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getting crafty

I love getting crafty.

Turning my dye experiments into something useful or playful is always full of surprises and learning. Here's some pics of crafty little projects that motivate me to keep dancing with the plants!


botanical dye easter eggs

When the Dolores Library asked me to teach a class in naturally dyed Easter eggs, I said sure :) And went home to figure it out! Here's some of the samples I prepared to gauge how well the different flowers, fruits and vegetables would take to the eggs. 

making paint

Sometimes when I'm finished with a dye bath I'll make a "lake pigment" which means separating the pigment from the majority of the liquid. From there, you can make different kinds of paint and ink. Here's my grandkids making art with botanical watercolors.


bundle dye

These silk scarves were made by participants at last fall's bundle dye/ecoprint and mordant painting workshop here at Bluebird Dye Gardens, taught by fiber artist Nadene of Idyllwilde. The intensity of pigment from the flowers with this direct-contact process is amazing!

a pillow for oatie

This Christmas I made my 2-year-old grandson a body pillow that ended up being a three-foot-long worm.

It's cotton flannel and felted wool, dyed in baths of marigold, cosmos, dyer's chamomile, scabiosa, and woad.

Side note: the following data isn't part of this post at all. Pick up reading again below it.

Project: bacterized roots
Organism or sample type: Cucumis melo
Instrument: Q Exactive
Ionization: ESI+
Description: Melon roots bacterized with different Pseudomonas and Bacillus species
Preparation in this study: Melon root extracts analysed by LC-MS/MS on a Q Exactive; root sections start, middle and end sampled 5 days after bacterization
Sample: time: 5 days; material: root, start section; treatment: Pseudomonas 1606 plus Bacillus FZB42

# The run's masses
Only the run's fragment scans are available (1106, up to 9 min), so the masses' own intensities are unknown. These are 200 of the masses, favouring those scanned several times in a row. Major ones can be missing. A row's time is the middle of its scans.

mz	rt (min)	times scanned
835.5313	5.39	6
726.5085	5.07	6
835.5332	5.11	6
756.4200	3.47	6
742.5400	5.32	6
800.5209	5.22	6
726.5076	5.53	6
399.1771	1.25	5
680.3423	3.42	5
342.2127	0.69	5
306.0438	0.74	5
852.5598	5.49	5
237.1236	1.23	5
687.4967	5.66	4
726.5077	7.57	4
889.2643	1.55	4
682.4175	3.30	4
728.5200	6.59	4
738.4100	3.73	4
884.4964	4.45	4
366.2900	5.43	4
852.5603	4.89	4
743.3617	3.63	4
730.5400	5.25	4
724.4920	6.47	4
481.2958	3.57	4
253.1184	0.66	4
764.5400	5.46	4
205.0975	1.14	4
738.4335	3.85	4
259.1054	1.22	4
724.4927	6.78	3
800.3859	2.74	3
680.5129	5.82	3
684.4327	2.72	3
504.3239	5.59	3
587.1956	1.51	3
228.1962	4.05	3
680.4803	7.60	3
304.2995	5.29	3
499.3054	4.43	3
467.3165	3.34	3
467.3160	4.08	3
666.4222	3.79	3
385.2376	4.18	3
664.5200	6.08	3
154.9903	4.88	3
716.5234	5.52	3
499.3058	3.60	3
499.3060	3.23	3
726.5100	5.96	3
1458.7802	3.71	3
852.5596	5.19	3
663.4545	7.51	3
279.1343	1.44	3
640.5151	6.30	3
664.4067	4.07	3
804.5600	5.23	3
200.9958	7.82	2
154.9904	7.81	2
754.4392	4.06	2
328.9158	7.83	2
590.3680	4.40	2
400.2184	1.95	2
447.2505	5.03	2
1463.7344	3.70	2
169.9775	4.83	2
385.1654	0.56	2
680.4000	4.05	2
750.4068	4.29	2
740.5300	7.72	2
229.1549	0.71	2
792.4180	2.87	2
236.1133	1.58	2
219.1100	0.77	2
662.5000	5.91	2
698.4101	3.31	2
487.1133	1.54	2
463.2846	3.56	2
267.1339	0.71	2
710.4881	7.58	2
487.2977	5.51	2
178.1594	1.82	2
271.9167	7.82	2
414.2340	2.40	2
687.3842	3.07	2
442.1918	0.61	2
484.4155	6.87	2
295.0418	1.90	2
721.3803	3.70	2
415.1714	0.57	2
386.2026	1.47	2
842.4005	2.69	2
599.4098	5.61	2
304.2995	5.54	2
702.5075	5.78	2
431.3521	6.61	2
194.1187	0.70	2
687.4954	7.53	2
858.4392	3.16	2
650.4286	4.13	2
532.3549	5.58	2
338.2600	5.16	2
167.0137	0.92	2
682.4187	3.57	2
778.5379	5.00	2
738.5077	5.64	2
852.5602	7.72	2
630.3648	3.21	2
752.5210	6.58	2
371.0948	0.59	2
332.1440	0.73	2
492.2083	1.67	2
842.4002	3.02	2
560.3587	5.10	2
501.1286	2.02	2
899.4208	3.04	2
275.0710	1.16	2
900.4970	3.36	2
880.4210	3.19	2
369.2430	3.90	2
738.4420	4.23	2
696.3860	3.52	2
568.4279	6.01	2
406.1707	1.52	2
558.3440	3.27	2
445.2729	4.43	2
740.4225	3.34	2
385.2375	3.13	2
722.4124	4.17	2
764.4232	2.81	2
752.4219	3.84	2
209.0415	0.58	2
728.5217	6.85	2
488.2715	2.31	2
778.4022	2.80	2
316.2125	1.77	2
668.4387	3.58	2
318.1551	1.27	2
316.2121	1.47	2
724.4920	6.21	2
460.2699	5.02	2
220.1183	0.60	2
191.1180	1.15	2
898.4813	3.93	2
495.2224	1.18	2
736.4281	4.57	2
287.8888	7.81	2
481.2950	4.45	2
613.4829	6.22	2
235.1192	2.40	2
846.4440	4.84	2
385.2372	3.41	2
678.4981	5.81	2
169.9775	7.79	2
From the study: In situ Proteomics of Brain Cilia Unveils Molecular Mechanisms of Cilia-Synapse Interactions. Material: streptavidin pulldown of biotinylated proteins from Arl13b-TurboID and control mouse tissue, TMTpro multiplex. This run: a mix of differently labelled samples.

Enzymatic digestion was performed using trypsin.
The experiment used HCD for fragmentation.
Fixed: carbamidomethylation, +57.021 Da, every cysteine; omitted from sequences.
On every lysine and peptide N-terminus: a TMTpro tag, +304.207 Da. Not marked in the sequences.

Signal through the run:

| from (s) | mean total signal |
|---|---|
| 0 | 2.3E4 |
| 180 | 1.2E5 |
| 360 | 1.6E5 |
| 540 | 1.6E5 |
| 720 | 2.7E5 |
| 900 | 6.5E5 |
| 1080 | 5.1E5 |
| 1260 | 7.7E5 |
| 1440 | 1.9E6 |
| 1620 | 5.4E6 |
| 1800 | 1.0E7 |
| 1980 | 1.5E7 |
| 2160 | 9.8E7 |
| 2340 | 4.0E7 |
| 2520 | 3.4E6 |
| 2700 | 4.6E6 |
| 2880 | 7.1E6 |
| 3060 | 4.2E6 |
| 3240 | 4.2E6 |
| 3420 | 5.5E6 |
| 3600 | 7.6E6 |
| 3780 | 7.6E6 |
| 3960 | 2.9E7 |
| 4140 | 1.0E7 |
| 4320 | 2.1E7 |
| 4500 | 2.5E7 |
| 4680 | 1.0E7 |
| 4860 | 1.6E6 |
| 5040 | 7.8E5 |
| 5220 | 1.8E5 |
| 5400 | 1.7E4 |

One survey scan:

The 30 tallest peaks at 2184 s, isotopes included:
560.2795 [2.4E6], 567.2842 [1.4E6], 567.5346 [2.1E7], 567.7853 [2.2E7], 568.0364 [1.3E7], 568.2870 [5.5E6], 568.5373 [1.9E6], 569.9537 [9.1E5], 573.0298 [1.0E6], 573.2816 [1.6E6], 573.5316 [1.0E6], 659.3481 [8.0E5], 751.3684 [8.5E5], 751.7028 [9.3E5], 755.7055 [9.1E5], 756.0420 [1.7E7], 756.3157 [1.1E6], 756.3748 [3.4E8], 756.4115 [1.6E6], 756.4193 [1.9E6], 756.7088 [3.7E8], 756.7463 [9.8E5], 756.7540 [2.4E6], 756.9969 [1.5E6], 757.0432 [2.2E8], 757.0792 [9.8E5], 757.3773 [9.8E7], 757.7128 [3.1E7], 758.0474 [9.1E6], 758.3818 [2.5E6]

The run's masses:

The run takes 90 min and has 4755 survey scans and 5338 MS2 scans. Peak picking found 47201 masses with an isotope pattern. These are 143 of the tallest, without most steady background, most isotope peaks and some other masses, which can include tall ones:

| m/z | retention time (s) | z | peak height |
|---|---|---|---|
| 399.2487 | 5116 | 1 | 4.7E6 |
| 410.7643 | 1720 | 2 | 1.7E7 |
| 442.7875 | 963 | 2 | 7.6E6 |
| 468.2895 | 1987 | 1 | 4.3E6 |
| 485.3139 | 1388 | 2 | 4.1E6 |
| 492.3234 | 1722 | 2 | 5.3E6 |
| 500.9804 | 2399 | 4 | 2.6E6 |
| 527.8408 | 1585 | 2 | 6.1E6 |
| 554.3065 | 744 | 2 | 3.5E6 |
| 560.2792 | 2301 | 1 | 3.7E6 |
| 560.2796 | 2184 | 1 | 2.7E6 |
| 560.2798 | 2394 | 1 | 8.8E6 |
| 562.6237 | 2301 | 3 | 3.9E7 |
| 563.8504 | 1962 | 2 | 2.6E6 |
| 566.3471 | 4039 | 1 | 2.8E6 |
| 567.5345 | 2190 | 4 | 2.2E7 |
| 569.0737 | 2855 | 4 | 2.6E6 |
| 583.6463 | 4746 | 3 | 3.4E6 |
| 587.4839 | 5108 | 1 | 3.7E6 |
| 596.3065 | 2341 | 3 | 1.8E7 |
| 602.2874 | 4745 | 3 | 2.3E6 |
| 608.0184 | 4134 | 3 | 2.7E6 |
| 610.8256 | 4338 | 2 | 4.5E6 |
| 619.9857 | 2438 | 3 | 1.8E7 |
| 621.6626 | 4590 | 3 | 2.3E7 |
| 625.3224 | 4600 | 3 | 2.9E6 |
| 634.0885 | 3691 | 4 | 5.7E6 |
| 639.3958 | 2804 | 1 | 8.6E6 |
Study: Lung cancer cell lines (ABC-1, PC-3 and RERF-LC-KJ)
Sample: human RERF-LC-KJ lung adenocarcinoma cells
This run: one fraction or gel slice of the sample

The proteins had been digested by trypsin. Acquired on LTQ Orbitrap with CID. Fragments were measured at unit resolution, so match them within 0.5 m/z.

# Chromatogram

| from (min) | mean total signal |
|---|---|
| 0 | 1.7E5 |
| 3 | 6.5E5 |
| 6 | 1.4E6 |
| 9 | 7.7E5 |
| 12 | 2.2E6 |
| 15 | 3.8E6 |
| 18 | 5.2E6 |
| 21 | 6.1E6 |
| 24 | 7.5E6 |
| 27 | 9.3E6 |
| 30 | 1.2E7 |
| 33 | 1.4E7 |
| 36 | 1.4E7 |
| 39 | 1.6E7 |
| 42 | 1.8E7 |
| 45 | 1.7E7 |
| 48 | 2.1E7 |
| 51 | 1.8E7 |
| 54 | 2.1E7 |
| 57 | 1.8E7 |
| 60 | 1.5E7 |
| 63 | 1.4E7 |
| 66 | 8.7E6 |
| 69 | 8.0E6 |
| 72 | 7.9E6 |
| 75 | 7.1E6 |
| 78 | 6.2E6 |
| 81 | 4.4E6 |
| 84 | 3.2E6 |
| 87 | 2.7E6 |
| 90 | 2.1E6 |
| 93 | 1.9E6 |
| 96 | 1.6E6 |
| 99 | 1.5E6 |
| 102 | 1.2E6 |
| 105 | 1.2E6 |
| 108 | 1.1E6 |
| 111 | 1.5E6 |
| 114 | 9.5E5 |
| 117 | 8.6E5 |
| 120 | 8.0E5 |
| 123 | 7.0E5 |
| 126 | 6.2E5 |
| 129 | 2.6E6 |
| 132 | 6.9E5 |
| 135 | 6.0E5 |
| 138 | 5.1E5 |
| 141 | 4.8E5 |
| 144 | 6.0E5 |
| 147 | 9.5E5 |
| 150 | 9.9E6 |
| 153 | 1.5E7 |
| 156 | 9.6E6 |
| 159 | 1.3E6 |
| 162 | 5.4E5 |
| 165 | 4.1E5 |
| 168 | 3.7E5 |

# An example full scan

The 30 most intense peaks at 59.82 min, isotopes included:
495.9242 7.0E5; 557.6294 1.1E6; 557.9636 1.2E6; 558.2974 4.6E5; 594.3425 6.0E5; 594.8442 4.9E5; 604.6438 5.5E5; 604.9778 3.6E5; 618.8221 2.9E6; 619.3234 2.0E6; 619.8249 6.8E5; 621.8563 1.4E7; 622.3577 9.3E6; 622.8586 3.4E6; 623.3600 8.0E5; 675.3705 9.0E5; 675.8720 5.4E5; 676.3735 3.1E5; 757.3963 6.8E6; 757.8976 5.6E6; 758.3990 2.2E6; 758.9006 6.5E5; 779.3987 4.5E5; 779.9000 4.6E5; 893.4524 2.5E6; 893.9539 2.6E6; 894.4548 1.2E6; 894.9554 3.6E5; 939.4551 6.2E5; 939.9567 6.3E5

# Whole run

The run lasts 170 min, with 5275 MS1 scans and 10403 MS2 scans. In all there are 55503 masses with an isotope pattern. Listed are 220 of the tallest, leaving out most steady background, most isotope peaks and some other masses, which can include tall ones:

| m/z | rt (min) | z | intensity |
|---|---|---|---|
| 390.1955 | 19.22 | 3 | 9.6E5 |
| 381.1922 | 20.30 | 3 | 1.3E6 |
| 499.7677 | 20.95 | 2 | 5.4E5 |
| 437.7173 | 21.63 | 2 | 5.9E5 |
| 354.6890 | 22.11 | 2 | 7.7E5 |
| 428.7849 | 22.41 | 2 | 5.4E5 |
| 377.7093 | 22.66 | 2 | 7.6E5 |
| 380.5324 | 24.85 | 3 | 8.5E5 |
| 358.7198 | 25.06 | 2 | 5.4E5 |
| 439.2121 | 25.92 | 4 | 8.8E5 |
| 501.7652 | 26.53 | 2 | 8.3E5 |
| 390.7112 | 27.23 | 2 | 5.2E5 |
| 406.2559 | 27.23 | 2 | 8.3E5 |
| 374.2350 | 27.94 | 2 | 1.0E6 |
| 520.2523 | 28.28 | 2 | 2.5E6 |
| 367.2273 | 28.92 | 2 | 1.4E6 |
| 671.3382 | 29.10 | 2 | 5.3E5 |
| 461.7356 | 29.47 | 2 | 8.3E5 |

felted trivet

After doing lots of small-batch dye bath tests on wool roving, I felted this trivet. Some pieces were kind of small, so I secured some spots with hand-stitching.

solar bath

A lot of the scraps for crafting come from experiments like this. I've become a big fan of the solar dye bath because it requires no energy other than the sun, and over time the colors intensify and sometimes radically change!


bundle dye vs. ecoprint

Distinct plant imprints can be made by deliberate placement of the botanicals on the fabric, then covering the fabric with parchment paper or plastic wrap before bundling. This process, and others like it, is called eco-printing and often uses steam, leaving an imprint of the plant rather than a fuzzy blob of color. But sometimes you get the blob too!

a work-in-progress

My granddaughter requested a "horsey pillow" for her birthday, which is next week. Here's the front and back panels, dyed before assembly. The cotton flannel on the left had a chokecherry dye bath followed by Black Magic Bachelor's Button bundle dye. On the left is cotton that had a Hopi Black Dye Sunflower dye bath, followed with a bundle dye of the same.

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